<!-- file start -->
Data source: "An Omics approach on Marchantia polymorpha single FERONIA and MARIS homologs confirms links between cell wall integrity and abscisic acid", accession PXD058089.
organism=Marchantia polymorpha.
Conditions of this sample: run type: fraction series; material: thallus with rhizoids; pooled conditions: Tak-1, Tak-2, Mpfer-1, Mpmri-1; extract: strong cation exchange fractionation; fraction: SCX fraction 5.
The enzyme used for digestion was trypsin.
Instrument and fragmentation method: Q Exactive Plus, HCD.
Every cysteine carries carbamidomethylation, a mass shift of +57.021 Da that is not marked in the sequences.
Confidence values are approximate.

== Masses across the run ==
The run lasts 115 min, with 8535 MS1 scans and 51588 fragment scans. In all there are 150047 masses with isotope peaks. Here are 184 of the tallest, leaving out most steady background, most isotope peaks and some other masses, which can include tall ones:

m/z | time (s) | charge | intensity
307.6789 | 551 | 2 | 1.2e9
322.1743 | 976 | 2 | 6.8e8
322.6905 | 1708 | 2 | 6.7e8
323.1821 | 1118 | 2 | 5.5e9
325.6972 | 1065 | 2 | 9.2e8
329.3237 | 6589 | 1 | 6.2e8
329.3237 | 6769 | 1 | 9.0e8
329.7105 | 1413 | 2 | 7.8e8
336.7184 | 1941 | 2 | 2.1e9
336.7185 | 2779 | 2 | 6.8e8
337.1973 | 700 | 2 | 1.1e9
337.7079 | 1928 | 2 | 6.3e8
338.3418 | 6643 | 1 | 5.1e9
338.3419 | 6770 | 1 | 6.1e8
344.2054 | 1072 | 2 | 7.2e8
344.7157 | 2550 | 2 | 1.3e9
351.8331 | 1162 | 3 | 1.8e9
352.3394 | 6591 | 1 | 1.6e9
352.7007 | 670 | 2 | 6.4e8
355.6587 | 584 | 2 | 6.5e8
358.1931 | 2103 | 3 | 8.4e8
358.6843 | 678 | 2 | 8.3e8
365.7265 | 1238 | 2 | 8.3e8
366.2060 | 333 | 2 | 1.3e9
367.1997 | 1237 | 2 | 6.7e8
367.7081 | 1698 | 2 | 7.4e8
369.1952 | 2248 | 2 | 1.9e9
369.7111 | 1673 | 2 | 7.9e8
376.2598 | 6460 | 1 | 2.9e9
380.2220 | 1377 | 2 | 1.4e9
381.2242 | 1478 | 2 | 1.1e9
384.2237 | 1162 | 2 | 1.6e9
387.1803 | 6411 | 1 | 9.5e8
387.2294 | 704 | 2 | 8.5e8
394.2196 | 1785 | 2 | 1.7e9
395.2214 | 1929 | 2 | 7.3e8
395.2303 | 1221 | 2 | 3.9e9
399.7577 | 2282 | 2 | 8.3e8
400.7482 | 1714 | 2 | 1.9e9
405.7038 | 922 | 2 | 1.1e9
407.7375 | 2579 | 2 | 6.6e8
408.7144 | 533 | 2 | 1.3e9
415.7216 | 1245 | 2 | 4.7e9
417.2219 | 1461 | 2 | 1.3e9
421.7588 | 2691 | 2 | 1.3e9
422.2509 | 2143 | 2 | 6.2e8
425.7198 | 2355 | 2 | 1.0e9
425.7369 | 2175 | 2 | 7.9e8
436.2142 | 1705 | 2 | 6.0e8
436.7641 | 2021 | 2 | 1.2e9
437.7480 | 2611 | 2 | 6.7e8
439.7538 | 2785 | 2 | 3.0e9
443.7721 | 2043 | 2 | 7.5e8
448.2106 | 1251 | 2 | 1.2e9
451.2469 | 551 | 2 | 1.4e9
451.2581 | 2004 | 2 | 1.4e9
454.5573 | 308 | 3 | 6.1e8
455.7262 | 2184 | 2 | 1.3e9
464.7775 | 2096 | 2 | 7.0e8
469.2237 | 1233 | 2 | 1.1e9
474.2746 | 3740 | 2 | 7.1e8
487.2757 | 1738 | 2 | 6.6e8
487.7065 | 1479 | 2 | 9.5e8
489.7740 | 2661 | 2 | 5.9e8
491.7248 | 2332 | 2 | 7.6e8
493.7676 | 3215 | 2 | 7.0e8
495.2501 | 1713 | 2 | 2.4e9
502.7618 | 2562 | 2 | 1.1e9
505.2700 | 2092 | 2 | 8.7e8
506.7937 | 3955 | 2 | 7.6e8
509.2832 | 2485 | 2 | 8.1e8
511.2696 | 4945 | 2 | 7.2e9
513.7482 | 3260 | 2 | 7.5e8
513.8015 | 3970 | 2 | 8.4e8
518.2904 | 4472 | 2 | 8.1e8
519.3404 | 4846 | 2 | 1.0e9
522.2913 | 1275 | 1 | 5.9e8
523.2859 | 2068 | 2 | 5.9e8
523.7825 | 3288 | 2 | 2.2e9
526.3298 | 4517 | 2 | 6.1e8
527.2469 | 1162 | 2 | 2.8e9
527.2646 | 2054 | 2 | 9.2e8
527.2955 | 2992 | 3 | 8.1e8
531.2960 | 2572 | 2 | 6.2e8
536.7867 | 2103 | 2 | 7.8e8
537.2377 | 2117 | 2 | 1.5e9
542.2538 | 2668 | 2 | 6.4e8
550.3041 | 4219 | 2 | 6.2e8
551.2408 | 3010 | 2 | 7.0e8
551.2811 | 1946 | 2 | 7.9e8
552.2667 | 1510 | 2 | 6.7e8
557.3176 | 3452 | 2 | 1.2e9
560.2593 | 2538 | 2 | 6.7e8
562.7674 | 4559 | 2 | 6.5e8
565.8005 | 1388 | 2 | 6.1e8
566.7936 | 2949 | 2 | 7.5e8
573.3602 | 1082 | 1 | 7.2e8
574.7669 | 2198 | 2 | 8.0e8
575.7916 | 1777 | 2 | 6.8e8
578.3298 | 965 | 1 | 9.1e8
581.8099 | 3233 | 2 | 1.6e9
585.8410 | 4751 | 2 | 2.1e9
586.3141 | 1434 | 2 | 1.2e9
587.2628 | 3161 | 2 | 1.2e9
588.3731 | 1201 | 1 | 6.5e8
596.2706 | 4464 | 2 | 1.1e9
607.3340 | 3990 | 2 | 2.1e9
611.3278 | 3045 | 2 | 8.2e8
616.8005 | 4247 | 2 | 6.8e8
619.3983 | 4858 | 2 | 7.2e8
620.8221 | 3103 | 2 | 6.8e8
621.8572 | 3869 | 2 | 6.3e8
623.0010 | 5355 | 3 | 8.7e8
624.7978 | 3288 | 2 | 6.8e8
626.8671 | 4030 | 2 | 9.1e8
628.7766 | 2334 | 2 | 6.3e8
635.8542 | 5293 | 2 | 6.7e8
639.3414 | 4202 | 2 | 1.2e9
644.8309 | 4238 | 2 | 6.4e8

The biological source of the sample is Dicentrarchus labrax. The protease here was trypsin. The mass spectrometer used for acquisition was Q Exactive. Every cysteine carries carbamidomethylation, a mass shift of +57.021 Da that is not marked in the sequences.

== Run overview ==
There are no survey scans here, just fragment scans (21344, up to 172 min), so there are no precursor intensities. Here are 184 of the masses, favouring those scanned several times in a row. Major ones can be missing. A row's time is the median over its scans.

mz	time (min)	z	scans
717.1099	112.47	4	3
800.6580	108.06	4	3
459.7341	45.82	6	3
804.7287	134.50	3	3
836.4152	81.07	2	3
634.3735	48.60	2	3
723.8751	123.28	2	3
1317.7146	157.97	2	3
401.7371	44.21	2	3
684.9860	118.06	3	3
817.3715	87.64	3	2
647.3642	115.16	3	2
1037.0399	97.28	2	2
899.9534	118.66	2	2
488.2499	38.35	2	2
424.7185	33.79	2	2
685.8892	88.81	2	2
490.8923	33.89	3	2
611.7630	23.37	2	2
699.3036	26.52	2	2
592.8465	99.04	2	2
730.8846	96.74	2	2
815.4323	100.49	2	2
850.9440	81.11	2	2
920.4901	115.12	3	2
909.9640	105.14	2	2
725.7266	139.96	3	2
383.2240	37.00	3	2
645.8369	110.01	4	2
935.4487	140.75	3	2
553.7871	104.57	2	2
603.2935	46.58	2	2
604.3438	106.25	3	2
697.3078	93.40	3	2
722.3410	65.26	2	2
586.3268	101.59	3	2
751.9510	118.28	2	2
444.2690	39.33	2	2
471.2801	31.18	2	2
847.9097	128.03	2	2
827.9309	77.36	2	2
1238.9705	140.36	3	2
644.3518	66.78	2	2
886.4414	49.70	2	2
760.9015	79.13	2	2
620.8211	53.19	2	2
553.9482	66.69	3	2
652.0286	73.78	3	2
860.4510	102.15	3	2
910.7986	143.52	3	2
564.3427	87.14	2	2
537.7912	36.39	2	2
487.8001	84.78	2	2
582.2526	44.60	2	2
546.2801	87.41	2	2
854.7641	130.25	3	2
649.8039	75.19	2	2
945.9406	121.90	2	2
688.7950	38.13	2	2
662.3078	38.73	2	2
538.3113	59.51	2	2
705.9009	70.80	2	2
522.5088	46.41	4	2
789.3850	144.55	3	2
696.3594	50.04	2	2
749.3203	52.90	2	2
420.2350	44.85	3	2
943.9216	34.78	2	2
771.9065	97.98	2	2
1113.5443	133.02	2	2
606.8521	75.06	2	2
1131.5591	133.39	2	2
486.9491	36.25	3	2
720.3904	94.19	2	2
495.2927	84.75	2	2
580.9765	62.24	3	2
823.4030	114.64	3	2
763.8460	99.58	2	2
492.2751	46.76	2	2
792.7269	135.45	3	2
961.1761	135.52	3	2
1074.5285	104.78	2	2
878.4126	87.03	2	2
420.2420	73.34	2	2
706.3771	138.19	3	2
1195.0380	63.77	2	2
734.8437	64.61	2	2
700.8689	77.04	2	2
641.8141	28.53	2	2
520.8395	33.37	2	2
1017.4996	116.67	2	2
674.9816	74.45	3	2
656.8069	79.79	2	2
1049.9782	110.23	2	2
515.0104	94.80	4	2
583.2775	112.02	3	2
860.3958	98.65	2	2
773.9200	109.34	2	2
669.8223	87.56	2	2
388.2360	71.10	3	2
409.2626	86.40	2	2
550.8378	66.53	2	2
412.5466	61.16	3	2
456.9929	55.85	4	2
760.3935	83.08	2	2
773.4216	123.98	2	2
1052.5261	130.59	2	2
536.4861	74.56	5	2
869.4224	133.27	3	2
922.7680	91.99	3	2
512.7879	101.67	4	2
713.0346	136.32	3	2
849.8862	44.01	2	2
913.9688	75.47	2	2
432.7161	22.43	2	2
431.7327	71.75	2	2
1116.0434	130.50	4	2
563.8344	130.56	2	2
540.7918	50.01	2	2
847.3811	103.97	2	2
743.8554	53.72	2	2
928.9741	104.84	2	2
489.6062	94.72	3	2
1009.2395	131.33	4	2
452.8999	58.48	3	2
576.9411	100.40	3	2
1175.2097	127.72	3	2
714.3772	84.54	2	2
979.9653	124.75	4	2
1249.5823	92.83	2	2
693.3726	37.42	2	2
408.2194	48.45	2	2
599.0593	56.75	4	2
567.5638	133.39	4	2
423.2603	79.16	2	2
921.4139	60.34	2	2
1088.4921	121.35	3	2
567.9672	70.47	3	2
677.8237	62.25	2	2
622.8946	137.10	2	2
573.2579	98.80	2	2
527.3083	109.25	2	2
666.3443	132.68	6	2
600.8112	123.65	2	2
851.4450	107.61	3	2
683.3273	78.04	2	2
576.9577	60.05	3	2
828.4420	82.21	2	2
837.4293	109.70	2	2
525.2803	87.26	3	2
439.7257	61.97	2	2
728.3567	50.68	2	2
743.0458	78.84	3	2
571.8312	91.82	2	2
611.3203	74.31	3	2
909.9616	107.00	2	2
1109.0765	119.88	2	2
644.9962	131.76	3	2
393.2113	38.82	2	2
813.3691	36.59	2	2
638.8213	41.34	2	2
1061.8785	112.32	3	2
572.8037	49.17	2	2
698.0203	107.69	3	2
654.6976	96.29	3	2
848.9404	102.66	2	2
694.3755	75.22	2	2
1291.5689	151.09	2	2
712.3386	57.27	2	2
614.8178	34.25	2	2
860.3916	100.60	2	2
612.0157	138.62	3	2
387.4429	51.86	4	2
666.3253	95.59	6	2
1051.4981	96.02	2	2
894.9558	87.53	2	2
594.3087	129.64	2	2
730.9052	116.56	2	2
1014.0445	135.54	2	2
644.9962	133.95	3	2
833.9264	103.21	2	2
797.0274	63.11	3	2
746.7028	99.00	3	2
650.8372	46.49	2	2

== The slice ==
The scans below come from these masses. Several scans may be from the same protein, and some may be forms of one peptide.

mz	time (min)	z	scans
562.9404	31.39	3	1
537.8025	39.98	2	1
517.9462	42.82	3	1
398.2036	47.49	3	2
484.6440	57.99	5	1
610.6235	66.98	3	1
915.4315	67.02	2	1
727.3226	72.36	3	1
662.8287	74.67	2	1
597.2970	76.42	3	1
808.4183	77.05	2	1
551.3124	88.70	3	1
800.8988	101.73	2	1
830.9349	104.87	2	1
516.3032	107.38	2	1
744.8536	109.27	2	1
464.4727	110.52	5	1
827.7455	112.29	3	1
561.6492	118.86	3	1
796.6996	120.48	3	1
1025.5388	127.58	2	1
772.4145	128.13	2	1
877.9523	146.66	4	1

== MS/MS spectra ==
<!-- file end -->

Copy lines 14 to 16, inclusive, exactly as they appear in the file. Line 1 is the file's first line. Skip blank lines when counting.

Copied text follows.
323.1821 | 1118 | 2 | 5.5e9
325.6972 | 1065 | 2 | 9.2e8
329.3237 | 6589 | 1 | 6.2e8